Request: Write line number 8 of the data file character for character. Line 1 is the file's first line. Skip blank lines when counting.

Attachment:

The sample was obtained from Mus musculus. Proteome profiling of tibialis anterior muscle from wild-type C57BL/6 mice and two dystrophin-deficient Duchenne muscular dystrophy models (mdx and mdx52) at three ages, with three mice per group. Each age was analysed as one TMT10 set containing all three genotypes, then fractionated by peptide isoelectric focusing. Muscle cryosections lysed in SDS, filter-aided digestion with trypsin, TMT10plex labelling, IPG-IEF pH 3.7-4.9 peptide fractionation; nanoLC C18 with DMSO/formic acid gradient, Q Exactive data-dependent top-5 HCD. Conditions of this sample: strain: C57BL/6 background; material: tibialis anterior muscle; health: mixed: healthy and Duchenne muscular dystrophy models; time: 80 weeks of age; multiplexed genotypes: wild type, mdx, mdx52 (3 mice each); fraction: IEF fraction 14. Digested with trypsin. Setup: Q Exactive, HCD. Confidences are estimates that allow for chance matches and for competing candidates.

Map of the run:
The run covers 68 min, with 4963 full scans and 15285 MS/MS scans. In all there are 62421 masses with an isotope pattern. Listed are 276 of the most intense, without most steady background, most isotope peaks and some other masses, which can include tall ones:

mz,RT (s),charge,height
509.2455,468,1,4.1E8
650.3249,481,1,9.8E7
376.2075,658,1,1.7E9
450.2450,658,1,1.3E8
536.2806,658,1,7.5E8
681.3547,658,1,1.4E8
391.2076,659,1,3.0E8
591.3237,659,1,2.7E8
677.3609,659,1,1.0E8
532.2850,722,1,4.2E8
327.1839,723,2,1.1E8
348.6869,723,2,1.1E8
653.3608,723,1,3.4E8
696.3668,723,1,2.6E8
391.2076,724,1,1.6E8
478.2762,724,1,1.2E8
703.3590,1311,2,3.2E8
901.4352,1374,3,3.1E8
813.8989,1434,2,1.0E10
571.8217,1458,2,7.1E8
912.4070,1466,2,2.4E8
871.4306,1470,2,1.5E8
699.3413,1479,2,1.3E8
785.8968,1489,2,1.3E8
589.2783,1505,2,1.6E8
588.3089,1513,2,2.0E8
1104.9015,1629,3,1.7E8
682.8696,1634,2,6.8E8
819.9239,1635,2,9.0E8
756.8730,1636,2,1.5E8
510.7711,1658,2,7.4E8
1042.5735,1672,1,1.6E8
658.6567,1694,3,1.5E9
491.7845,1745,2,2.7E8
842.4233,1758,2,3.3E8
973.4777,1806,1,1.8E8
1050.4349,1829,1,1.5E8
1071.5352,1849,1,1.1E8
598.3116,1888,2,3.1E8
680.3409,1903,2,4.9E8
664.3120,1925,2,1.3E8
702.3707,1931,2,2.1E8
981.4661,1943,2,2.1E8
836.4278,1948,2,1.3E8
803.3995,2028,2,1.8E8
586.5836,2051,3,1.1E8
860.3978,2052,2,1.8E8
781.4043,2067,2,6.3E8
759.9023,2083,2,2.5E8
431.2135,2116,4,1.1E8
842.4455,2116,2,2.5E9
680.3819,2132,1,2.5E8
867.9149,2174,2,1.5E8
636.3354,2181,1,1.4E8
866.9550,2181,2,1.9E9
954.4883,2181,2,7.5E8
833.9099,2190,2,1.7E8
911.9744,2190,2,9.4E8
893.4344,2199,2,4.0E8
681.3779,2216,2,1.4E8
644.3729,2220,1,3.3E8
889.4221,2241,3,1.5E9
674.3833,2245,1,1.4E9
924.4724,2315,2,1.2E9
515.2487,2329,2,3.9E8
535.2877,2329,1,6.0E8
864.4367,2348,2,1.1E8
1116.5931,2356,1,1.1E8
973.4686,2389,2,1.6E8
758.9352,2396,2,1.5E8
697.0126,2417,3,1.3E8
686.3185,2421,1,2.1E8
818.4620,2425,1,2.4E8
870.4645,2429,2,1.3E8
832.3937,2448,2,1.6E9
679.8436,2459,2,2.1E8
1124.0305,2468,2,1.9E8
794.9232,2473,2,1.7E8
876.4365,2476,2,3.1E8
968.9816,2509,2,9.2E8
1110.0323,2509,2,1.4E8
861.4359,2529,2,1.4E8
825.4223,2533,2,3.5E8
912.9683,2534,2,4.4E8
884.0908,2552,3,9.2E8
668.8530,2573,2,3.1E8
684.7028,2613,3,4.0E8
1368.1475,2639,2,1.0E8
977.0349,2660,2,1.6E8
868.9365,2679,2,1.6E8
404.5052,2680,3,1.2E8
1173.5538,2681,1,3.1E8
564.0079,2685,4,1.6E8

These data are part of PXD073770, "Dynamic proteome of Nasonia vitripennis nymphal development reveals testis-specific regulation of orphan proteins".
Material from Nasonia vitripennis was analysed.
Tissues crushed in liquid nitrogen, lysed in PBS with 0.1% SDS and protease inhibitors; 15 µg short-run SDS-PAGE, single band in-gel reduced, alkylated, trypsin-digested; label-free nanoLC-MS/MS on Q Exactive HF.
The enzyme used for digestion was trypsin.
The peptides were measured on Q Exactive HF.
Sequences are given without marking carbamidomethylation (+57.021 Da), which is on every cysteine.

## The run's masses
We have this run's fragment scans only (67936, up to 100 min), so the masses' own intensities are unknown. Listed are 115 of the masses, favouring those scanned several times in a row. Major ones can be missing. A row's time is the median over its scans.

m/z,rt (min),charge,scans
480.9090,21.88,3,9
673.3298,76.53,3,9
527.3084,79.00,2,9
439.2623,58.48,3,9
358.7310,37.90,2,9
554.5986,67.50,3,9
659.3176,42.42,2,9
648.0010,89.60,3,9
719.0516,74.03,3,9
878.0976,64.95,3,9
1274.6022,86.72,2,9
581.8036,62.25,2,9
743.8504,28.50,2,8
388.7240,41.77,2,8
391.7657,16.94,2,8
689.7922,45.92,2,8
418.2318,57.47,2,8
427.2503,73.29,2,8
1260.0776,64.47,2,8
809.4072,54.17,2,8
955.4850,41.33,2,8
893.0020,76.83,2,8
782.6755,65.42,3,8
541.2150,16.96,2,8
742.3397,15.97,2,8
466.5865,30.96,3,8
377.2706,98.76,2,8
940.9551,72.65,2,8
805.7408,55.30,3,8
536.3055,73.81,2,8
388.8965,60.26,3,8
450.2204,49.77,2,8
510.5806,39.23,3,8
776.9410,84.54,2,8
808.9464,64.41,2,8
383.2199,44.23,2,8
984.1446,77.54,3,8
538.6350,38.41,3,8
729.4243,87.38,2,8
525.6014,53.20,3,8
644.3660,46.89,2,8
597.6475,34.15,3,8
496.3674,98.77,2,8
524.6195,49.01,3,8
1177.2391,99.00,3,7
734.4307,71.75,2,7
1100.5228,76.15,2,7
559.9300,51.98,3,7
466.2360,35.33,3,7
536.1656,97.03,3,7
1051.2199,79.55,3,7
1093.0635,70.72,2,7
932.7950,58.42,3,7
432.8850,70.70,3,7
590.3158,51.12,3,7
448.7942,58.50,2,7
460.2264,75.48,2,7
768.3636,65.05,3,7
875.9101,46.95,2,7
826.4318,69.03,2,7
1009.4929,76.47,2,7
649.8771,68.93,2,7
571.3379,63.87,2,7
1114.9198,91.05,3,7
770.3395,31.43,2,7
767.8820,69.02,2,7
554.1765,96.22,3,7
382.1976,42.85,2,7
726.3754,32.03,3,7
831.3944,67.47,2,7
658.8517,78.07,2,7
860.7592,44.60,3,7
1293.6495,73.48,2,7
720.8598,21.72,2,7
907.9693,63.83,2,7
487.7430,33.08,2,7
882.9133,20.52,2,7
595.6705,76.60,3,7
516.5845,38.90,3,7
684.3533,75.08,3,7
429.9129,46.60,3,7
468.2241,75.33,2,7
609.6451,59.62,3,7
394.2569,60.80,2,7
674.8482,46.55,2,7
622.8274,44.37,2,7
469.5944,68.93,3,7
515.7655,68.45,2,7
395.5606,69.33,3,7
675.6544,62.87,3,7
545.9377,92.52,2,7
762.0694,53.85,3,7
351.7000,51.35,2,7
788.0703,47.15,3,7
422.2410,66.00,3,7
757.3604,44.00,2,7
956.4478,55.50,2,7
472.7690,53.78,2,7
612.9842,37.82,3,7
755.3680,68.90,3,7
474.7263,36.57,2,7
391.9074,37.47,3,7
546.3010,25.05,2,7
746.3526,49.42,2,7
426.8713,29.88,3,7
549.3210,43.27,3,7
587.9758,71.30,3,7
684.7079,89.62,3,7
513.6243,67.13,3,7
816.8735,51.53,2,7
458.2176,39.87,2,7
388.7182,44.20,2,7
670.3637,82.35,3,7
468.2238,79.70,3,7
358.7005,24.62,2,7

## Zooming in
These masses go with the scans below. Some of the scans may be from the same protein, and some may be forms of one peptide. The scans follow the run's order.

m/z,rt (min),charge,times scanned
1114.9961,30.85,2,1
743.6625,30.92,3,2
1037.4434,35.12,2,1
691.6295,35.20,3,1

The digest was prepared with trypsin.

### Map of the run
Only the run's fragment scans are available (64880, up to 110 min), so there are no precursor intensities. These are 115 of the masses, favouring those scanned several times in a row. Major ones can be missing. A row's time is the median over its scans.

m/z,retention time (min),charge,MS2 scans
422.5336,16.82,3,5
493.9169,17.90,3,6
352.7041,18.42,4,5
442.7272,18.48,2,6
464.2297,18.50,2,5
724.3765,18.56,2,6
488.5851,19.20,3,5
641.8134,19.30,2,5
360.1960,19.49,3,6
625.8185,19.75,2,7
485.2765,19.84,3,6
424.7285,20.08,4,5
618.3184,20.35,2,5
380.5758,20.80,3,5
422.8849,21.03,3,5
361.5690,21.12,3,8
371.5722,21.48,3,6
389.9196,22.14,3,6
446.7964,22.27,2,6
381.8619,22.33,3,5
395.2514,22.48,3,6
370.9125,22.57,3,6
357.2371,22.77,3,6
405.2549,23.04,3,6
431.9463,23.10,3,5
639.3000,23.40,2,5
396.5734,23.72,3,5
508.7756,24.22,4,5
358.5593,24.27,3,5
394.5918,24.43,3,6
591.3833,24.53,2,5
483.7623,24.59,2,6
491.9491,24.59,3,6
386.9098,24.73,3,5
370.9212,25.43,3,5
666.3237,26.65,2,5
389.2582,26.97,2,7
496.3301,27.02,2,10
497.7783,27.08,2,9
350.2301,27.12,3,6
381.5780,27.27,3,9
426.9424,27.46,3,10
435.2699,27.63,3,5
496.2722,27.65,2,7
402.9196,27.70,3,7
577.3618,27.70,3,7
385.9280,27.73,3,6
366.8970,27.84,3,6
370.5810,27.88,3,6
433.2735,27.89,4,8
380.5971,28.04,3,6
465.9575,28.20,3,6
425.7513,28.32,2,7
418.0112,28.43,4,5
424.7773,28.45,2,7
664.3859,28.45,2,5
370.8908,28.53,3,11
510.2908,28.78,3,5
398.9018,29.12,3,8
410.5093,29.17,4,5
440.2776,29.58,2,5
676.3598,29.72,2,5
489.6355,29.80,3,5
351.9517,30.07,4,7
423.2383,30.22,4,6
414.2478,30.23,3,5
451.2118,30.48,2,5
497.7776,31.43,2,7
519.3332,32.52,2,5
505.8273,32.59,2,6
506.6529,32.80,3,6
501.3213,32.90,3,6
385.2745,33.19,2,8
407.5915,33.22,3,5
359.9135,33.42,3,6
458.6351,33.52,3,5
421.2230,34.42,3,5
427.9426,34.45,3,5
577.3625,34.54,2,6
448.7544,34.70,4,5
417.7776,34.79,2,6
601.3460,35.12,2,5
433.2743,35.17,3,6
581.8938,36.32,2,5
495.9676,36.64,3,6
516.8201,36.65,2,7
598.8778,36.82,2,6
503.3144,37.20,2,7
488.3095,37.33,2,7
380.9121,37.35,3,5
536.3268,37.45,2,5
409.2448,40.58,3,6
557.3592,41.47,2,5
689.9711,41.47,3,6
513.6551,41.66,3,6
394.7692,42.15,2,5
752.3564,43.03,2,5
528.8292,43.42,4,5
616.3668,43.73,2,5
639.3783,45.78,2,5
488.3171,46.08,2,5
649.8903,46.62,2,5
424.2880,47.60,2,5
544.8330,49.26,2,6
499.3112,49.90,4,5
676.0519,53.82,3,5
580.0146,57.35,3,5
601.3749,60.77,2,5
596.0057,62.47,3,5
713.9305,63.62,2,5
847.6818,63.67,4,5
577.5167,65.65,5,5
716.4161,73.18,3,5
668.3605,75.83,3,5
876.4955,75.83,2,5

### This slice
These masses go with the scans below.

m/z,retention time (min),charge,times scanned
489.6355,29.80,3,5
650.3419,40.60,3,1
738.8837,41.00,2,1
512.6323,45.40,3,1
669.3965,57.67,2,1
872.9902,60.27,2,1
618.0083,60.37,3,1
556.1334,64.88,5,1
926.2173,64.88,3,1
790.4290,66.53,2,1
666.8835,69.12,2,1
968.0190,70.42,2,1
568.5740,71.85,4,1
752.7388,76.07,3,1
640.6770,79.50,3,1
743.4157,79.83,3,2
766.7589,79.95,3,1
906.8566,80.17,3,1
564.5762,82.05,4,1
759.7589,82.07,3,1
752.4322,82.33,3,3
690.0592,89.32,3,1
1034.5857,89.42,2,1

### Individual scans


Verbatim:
450.2450,658,1,1.3E8